Author: JT Smith
ABIT BX133 Review
Blast from the Past
Over the last six months, there has been a plethora of chipset releases from the various chipset manufacturers, such as Intel and VIA. These chipsets have all pushed the bleeding edge, adding more USB ports, 4X AGP, RDRAM, 133MHz FSB support, and all sorts of other new features. And yet, today, I find myself reviewing a board based on the “old reliable” BX chipset, which, while not sporting all of those new features, is still quite a contender.
BX133 Product Page
The ABIT BX133 is the latest in a long line of BX boards from ABIT. Although the BX chipset only officially supports up to 100MHz front side bus speeds, the BX133, as the name implies, is tuned to be able to run at up to 133MHz, provided you have a video board which can handle the increased AGP bus speed. The 3DFX Voodoo3 used in these tests worked flawlessly. Thanks to the 133MHz front side bus support, the BX133 is fully capable of supporting a 133MHz-bus CPU such as the Pentium III 933 used in this review.
For internal expansion, the board can support up to five PCI cards, one ISA card, and one AGP card, as well as up to eight IDE devices (via two UDMA/100 channels and two UDMA/33 channels). It has three DIMM slots capable of supporting PC100 or PC133 SDRAM. Externally it has two USB ports, as well as two serial and one parallel port. The ATX-standard PS/2 mouse and keyboard connectors are included as well.
For UDMA/100 and Raid 0+1 (striping + mirroring) support, the board uses the High Point HTP 370 IDE Controller. This allows for RAID mirroring and four extra IDE devices, as well as allowing UDMA/100 drives to be used to their full potential. However, I had no UDMA/100 drives at the time of the writing of this column to test it with. Support for this controller under Linux is available and was installed by default as part of the Mandrake 7.1 installation used.
The BIOS on this board is an Award BIOS. The BIOS on the BX133 includes ABIT’s SoftMenu III CPU control system, allowing you to fully control and adjust the settings for your CPU and chipset, including voltage, AGP multiplier, and other features, making it an excellent board for overclockers.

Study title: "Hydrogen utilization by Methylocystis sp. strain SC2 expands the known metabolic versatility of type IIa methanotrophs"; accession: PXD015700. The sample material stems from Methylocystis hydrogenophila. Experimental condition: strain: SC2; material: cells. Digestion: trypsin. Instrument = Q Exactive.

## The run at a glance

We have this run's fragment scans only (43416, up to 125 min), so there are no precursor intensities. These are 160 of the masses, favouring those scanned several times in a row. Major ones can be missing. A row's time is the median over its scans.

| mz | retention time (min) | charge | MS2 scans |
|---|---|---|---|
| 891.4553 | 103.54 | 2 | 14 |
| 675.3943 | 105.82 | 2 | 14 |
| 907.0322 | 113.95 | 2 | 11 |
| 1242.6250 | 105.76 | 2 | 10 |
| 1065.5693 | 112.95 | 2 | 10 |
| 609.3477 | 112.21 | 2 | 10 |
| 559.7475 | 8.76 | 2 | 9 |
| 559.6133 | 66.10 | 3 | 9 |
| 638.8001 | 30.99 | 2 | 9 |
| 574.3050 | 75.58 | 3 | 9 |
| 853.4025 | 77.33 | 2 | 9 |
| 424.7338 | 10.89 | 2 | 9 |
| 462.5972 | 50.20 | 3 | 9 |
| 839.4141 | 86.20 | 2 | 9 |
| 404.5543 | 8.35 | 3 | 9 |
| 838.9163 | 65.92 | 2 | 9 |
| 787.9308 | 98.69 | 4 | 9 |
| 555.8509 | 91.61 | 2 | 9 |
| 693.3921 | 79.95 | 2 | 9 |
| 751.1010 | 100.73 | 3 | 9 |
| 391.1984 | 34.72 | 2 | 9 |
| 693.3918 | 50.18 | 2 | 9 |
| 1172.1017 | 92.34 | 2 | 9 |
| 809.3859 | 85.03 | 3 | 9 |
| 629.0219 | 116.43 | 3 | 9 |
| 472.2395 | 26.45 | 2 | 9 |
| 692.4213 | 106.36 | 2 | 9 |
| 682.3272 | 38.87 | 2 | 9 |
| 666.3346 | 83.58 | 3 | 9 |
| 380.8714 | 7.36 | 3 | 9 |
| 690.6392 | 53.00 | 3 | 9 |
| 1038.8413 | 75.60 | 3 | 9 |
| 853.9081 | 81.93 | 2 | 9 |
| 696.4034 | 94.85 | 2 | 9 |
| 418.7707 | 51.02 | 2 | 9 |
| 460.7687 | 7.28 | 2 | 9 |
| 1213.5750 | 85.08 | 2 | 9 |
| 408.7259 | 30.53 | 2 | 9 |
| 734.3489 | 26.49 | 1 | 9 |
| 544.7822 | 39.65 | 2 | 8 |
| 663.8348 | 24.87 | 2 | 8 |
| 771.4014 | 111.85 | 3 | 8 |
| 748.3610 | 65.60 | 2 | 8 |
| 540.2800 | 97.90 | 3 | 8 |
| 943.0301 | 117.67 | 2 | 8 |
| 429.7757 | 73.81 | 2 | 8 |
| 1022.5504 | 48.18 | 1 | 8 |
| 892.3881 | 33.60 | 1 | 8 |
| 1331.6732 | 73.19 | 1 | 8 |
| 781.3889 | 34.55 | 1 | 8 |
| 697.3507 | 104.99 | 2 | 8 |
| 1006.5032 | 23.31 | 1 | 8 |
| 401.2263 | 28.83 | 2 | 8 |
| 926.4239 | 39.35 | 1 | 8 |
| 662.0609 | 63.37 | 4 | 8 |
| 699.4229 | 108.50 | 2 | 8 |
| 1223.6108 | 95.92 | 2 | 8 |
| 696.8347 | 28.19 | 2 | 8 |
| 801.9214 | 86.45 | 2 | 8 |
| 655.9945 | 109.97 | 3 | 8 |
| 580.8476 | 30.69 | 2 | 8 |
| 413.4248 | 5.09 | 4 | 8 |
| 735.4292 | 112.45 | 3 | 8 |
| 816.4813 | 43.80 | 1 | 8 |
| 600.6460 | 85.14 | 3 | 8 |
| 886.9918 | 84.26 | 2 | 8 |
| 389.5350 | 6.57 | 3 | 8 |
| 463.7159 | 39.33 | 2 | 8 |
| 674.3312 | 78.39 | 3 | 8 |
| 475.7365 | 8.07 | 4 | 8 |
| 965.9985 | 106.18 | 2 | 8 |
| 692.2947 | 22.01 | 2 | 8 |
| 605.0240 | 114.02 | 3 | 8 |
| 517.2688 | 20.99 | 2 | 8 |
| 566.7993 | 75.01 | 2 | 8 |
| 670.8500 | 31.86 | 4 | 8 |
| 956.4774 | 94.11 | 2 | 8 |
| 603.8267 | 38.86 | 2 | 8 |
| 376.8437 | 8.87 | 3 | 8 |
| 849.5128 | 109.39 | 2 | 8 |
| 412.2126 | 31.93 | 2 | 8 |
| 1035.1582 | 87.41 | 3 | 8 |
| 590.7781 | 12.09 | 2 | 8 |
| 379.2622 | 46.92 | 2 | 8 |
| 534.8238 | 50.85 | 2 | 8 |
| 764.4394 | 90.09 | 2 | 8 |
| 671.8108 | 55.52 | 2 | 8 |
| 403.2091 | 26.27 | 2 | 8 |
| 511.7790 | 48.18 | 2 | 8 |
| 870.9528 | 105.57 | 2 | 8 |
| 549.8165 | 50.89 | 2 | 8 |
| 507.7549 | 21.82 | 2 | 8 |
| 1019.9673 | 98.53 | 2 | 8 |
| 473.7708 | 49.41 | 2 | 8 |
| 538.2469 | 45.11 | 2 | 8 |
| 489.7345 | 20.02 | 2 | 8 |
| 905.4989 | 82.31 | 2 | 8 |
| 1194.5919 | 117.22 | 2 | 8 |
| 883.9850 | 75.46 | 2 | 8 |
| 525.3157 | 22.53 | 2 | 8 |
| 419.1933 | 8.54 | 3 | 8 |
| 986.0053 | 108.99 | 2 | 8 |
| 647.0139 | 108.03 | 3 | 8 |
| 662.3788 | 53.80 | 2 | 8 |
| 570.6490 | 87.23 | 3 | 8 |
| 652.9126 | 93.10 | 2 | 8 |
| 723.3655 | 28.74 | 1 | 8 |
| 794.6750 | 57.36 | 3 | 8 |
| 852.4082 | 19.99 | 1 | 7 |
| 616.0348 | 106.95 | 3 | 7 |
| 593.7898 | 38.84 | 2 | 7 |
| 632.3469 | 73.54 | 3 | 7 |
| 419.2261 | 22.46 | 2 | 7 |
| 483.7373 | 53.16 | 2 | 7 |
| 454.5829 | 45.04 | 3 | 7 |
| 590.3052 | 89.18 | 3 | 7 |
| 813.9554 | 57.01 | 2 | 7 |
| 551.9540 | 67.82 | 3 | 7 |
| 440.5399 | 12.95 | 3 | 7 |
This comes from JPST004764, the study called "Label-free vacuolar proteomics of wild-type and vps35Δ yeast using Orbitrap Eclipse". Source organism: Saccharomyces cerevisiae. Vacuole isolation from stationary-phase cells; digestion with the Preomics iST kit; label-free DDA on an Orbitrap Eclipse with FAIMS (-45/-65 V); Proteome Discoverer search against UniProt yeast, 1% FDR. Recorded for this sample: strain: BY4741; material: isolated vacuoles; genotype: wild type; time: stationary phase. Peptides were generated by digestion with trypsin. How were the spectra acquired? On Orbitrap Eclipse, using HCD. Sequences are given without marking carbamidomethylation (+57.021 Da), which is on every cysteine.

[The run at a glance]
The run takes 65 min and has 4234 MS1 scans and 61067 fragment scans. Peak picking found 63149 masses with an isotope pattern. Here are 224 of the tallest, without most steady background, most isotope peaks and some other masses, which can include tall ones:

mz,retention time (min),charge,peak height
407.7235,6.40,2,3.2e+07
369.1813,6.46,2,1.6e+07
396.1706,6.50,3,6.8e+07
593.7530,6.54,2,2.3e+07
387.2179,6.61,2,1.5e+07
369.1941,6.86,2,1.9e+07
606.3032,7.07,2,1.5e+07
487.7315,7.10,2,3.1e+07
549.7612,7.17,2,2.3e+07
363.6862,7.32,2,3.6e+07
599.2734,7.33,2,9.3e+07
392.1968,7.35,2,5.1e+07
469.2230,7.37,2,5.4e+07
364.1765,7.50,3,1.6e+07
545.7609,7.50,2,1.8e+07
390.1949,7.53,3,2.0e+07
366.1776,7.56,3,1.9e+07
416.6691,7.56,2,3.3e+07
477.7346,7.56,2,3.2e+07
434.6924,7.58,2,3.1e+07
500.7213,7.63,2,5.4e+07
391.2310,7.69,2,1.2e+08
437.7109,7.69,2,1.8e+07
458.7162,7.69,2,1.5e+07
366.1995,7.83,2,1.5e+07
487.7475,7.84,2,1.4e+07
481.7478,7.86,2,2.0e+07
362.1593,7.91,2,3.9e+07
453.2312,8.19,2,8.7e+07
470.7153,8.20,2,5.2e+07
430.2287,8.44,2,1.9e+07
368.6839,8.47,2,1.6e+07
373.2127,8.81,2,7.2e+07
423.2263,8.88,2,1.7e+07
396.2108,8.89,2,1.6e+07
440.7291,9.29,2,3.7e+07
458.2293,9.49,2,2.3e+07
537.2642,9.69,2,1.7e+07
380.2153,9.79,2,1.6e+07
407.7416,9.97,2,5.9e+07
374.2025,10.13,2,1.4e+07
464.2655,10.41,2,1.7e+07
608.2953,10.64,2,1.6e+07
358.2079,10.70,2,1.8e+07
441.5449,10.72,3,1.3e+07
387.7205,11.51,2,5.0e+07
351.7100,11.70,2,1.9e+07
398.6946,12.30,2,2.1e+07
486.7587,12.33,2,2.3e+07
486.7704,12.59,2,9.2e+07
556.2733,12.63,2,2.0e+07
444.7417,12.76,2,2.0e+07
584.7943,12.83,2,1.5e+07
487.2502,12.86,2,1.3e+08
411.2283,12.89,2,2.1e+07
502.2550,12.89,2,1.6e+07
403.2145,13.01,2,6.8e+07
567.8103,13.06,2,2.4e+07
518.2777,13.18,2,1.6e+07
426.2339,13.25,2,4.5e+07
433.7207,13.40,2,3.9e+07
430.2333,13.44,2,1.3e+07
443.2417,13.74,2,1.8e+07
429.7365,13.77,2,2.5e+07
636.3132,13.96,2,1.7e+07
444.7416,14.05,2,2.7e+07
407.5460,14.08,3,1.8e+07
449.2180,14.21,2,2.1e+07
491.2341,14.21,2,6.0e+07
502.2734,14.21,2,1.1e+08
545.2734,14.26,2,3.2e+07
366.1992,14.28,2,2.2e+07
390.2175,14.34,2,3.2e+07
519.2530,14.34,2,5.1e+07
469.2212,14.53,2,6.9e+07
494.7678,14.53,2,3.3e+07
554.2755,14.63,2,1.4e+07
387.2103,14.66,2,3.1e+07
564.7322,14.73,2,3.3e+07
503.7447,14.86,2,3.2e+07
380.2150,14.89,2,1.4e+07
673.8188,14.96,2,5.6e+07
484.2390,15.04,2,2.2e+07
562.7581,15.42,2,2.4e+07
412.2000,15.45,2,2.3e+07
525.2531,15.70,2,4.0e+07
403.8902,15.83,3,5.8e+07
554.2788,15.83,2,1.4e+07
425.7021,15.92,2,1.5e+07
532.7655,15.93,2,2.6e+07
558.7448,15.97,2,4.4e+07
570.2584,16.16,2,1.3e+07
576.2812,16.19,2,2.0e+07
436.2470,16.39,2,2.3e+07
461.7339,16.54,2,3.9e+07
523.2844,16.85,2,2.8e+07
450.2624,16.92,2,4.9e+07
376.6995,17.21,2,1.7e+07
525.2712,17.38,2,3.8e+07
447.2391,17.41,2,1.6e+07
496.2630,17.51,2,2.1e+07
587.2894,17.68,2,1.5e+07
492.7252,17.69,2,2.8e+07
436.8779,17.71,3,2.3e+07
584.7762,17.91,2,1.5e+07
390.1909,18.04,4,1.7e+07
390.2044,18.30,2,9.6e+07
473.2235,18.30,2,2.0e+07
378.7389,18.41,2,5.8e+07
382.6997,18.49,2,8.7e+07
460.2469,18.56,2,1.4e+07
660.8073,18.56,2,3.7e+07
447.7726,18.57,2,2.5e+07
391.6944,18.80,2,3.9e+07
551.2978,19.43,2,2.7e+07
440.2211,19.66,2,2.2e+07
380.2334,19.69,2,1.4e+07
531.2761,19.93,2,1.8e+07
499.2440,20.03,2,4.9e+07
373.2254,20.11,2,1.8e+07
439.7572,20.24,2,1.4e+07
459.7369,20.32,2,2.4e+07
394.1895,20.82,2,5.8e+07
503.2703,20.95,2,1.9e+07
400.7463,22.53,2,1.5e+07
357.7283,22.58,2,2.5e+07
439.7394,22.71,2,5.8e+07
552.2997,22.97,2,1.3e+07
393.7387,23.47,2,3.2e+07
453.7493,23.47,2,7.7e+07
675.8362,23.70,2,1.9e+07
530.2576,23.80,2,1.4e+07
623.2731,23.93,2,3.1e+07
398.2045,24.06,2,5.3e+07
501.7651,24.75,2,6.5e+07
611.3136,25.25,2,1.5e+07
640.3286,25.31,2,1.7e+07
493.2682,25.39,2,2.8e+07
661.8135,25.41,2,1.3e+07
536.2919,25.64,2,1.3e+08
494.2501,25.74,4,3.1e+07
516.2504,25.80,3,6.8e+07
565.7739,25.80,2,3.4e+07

1. Supports Intel PentiumÂ® III Socket based processor
2. Supports Intel CeleronÂ® Socket based processor
3. Support for future Intel PentiumÂ® III/Celeron processor
1. IntelÂ®440BX chipset (82443BX and 82371EB)
2. Supports Advanced Configuration and Power Management Interface (ACPI)
3. Supports AGP 1X/2X (Sideband)3.3V device
Ultra DMA 100
1. High Point HTP370 IDE Controller
2. Ultra DMA 100MB/Sec data transfer rate
3. RAID 0(stripping mode for boosting performance)
4. RAID 1 (mirroring mode for data security)
5. RAID 0 +1(stripping and mirroring)
1. Three 168-pin DIMM sockets support SDRAM module
2. Supports up to 768MB Max. (8, 16, 32, 64, 128, 256MB SDRAM)
3. Supports ECC
1. SoftMenuTMIII Patented Technology and DIP switches to set CPU parameters
2. Award Plug and Play BIOS
3. Write-Protect Anti-Virus function by AWARD BIOS
4. Year 2000 Compliant
Multi I/O Functions
1. Two Channels of Bus Master IDE Ports supporting up to four Ultra DMA 33/66/100(up to 4 HDD devices)
2. Two Channels of Bus Master IDE Ports supporting up to four Ultra DMA 33 devices(up to 4 HDD devices)
3. PS/2 Keyboard and PS/2 Mouse Connectors
4. 1 Floppy Port (up to 2.88MB)
5. 1 Parallel Port (EPP/ECP)
6. 2 Serial Ports
7. 2 USB Connectors
1. 1 AGP slot, 5 PCI slots and 1 ISA slot
2. Hardware monitoring – Including Fan speed, Voltages,System environment temperature
3. Keyboard/Mouse/Password and Hot Key multifunction Power On.
4. Built-in Wake on LAN/Wake on Ring header
5. Built-in IrDA TX/RX header
The BX133 is a very well designed board. The IDE and floppy ports are placed on the right side of the board, so that they will not interfere with anything else on the board. The same is true of the ATX power connector, places at the top of the board, keeping it out of the way of the CPU fan. As for the CPU socket itself, the capacitors that surround the CPU are kept far enough away that even a large heat sink such as the one I used in these tests installs and removes quite easily. All expansion slots can accept full length cards, a must for a high-end PC.
The documentation included with the BX133 is excellent. It contains full instructions on installing components as well as a detailed BIOS guide, giving you instructions on every feature of the BIOS. The documentation is well written and will be extremely helpful to those wanting to take full advantage of ABIT’s SoftMenu III technology. It even includes instructions for the usage of the HPT370 IDE/RAID controller. Many manufacturers have decided to go with CD-ROM or even online documentation. It is nice to see that ABIT chose quality over cost by including full printed documentation.